I have spent a few years now working in what I currently feel free to call coach-therapy. It is a stylish, effective and efficient (ie ‘effecticient’) way to work, which evolved firstly from my diploma training and secondly from the need to make sure that the parents of younger children are on board with what is happening. This means that counselling inevitably involves an element of parent and family coaching, which in turn worms its way into the child’s sessions, where appropriate. Adolescents, too, often need to find a sympathetic coach-like person within their skilled counsellor. They hate not knowing, not having the life experience adults have, not getting things sorted faster.
Research by Mick Cooper1 suggests that providing guidance, advice or specific techniques has been helpful for young people receiving counselling. More recent research by Alex Williams2 among counsellors of young people found that the term ‘solution-focused’ was used a lot when talking about therapy with adolescents, with the explanation that adolescents work well with goals and a structured approach. This, she reported, enables them to see the potential for change instantaneously. Linked with this, the counsellors interviewed expressed a view that using evidence to persuade adolescents of their strengths, and using tangible tools in therapy, were both particularly effective.
How did I get here?
I often used to ponder the implications of the construct ‘directive<>non-directive’ when working with children and young people (CYP), but my thinking quickly loosened to accommodate the idea that it’s not ethical to withhold information that might facilitate a shorter intervention with a young person who needs to get back out there and get on with their life. I think it was Gerard Egan who said, ‘Do whatever works and is ethical’. So here I am, rarely distinguishing between coaching and counselling but gliding gently with the flow both in and between sessions with CYP and their parents in whatever way brings the results they wish for in the shortest time.
My counselling diploma training took the philosophy of Kelly’s Personal Construct Psychology (PCP) as the meta model. PCP is contentless, and we applied the thinking to CBT, humanistic and psychodynamic models and investigated how they construe the world, the person, ill health and wellbeing. In this way, our range of constructs for those things became wider and provided us with a continuum of ways of thinking with and about the client, and – importantly – the ability to see the field of wellbeing as one continuous arc. A thought vocabulary if you like, which can be stretched to encompass many theories and models.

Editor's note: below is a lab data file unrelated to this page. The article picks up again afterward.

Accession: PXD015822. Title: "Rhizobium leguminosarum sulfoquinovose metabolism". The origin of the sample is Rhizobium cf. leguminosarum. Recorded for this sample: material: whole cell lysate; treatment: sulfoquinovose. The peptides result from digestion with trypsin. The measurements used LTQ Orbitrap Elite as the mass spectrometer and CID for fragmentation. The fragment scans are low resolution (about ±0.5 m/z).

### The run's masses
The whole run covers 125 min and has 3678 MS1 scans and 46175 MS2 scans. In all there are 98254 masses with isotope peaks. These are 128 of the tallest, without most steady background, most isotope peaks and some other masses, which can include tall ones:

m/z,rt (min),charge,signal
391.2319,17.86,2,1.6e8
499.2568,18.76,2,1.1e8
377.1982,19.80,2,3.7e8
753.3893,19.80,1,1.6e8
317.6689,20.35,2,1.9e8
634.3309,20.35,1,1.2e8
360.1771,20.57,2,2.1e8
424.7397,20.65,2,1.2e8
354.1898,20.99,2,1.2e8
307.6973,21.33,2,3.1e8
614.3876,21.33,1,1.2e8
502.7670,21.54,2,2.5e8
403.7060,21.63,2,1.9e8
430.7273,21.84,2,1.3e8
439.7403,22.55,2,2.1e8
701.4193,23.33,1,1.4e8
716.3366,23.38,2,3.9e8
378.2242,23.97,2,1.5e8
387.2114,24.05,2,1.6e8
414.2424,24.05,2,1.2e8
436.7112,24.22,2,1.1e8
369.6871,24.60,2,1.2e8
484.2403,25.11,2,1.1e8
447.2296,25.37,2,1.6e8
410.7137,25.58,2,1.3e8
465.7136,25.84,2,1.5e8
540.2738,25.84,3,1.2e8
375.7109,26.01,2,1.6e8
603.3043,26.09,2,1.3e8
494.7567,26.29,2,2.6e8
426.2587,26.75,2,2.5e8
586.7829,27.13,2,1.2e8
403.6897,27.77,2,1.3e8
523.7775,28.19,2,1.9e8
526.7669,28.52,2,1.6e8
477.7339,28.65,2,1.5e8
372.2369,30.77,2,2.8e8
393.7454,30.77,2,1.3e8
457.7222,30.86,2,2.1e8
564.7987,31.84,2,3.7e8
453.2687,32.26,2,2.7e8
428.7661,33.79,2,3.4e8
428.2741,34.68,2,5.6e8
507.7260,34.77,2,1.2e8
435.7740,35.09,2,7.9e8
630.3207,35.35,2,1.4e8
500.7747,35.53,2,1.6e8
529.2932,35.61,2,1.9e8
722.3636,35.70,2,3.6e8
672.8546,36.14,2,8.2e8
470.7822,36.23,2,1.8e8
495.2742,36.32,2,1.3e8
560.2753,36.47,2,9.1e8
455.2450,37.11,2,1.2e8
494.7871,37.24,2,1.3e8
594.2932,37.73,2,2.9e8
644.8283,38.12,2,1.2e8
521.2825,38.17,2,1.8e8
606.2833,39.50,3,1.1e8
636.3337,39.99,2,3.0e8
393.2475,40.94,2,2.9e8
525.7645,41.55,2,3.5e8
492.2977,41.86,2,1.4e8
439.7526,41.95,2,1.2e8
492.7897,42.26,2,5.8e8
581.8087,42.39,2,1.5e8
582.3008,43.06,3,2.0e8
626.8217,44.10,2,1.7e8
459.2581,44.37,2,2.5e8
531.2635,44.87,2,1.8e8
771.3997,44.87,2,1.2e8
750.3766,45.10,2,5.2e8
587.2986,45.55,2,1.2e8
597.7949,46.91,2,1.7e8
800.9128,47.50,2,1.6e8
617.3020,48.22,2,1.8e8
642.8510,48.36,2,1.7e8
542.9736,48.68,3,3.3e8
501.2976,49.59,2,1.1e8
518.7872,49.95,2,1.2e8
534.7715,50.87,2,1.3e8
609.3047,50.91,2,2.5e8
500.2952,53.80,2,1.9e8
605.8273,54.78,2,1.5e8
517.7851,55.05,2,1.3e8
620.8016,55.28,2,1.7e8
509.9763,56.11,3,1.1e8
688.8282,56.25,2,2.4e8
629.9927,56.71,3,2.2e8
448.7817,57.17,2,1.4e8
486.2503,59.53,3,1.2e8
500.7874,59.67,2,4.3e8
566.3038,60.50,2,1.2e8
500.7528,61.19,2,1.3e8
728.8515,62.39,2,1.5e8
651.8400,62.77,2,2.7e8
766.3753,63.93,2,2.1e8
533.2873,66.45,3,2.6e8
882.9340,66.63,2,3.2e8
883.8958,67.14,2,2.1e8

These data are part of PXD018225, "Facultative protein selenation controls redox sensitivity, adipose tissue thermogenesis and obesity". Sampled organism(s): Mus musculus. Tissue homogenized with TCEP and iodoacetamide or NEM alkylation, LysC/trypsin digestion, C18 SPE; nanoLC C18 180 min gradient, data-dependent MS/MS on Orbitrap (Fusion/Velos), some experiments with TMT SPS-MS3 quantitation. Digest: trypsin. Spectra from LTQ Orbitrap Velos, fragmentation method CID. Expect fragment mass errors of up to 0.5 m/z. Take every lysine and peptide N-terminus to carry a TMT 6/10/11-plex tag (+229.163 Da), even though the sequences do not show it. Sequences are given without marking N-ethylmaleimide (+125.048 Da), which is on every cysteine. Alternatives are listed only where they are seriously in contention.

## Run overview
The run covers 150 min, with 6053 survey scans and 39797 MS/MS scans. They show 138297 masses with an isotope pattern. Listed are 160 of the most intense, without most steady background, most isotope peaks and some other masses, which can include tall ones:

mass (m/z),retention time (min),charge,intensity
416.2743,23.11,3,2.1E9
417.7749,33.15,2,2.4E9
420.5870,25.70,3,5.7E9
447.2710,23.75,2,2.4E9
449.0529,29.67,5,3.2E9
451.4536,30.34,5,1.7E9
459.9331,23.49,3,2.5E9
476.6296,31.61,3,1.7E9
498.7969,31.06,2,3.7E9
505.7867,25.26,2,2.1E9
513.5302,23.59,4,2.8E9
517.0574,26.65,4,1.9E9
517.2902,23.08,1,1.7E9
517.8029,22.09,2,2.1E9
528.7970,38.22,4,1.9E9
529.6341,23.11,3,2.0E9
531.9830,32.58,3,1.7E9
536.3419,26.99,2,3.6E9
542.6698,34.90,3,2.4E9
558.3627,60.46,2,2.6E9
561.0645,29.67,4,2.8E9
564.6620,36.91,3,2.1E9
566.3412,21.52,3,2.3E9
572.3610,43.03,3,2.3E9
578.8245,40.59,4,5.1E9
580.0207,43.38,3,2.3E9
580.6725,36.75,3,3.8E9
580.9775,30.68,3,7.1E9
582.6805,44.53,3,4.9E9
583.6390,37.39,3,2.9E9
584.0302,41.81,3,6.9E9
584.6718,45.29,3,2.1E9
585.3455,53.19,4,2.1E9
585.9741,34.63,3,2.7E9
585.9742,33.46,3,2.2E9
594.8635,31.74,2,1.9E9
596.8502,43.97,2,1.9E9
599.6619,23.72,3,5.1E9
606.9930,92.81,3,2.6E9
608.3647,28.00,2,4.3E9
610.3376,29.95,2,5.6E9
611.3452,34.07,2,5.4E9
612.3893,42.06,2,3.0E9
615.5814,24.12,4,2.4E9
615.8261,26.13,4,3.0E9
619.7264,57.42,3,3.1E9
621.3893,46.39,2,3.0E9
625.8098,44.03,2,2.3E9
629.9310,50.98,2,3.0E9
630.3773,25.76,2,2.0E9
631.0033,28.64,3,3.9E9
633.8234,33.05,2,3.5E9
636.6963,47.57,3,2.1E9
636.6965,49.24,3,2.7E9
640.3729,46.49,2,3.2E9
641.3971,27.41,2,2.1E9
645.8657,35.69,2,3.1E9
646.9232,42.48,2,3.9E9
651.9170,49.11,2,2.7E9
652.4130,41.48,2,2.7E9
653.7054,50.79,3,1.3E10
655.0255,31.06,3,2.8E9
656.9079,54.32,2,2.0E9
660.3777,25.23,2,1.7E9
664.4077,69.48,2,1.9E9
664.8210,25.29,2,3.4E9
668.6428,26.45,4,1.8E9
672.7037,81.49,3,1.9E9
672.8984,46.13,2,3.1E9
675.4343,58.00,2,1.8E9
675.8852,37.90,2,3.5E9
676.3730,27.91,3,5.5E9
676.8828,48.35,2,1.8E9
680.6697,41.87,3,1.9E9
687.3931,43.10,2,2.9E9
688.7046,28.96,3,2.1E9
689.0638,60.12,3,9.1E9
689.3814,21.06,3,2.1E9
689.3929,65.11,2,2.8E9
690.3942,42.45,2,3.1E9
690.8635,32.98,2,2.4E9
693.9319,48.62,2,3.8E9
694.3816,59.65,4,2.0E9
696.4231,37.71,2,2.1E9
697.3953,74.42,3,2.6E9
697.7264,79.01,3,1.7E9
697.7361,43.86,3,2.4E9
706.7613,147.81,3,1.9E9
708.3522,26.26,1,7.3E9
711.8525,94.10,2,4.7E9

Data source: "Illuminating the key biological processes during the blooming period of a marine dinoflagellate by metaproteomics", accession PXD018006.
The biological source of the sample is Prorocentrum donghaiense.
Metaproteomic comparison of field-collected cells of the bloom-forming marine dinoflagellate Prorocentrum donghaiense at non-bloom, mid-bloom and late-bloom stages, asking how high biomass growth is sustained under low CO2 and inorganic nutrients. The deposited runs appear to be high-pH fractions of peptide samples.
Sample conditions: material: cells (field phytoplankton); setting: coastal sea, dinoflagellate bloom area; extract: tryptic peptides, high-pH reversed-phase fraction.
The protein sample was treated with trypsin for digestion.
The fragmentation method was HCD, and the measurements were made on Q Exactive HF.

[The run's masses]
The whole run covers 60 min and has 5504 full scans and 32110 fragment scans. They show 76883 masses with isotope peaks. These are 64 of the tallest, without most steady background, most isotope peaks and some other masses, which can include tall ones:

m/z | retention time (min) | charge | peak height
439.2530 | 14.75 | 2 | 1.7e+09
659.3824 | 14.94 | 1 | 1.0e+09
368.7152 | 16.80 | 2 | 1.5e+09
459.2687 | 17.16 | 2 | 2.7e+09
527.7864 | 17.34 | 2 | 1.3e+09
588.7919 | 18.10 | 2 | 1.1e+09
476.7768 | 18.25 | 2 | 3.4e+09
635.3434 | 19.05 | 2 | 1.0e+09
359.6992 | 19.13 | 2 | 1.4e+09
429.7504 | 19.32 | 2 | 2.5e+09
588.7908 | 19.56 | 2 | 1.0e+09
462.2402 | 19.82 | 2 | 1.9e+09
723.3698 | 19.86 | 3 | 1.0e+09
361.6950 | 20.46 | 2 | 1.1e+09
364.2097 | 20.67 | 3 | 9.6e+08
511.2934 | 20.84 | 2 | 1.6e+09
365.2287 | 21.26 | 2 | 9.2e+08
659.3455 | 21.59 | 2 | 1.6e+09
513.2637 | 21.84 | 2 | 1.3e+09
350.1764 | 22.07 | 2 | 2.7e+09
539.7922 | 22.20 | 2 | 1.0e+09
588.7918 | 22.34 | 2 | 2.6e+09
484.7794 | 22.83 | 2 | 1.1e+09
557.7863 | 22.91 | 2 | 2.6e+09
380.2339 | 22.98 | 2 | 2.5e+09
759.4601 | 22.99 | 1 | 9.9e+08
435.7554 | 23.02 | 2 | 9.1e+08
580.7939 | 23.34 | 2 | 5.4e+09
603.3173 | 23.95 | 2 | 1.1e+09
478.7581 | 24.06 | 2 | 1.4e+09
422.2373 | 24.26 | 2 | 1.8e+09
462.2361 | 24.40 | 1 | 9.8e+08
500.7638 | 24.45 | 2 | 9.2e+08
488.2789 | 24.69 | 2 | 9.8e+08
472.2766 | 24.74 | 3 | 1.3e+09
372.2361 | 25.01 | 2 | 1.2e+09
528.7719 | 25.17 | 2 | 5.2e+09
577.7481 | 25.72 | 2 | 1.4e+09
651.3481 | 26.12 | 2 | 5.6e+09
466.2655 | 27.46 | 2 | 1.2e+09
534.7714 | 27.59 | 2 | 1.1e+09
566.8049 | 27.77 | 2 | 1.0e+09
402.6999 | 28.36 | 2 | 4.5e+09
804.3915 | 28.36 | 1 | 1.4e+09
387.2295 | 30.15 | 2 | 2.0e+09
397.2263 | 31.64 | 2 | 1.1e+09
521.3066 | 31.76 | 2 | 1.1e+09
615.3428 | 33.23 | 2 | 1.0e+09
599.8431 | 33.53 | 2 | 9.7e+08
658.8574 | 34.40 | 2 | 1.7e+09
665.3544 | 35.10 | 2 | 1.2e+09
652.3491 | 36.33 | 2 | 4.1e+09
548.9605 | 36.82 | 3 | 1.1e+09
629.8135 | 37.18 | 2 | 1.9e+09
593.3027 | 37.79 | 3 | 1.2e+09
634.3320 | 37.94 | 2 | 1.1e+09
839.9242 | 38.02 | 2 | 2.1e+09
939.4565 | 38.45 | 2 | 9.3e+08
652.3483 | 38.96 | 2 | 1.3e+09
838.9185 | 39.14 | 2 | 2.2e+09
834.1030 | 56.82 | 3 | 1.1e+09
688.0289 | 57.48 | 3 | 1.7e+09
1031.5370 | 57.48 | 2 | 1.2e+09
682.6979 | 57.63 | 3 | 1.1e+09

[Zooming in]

After that, I undertook various specific trainings, including play therapy, neuro-linguistic programming (NLP), child development, eye movement desensitisation and reprocessing (EMDR), emotional freedom techniques (EFT) and youth life coaching, and thought about each within PCP terms, integrating each into my workflow as appropriate to the client.
A significant event for me was when, as editor of BACP Children & Young People journal, I commissioned Carolyn Mumby to write about her new approach to working at the boundary.3 In her article (which I cannot recommend highly enough for in-depth discussion on this topic), she explained her youth-friendly Personal Consultancy model (devised with Jinks and Popovic and based on Boniwell and Popovic’s work).4 This made sense of the continuum in a different way, and I think this is when I first realised I didn’t have to be in the closet as a therapist-coach and could come out when I felt brave enough. That year, I listed my coach training on my CPD for BACP re-accreditation, and worked on the Youth Coaching Academy’s (YCA) Coach in Every UK City project in the 2011-2012 academic year, setting up a pilot life coaching service in an academy. There, I proved to myself (again) that teenagers need someone who can work across counselling and coaching without losing sight of the main focus of their contract. This perhaps needs further explanation, since I was engaged as a coach and serious trauma would have had to be referred on in that scenario. (In my private practice, however, we work with it at the right time and in their chosen way.)
The individual pupils in the pilot were to have six life coaching sessions with me, each session dedicated to furthering their stated passionate goal in life. We elucidated this overarching goal in the first session after using the Wheel of Life to survey their life’s chief areas. This united the child’s context holistically rather than fragmenting it. But I noticed straight away that I needed to employ the full spectrum of counselling skills in order to facilitate any movement, despite their keenness. They were volunteers to coaching but with a huge amount of baggage and difficult home contexts. There was neglect, parents reappearing from prison, difficulties with favouritism within mixed families, and missing or substance-abusing dads or mums.
If a girl or boy ended up in my room in tears (clearly I was a ‘non-staff’ safe place), there was little coaching to be done until they had been heard, empathised with and allowed to recover themselves. I was comfortable with this. As a pure coach, I wonder if I would have been less at ease with the emotion and the ‘waste of valuable time’. I didn’t feel I had to push on despite the situation – more would be gained by working with the emotional episode and allowing the healing and calming effect of that to influence the coaching outcomes. Young clients love to learn how their brain works and how it can be hijacked by emotional responses.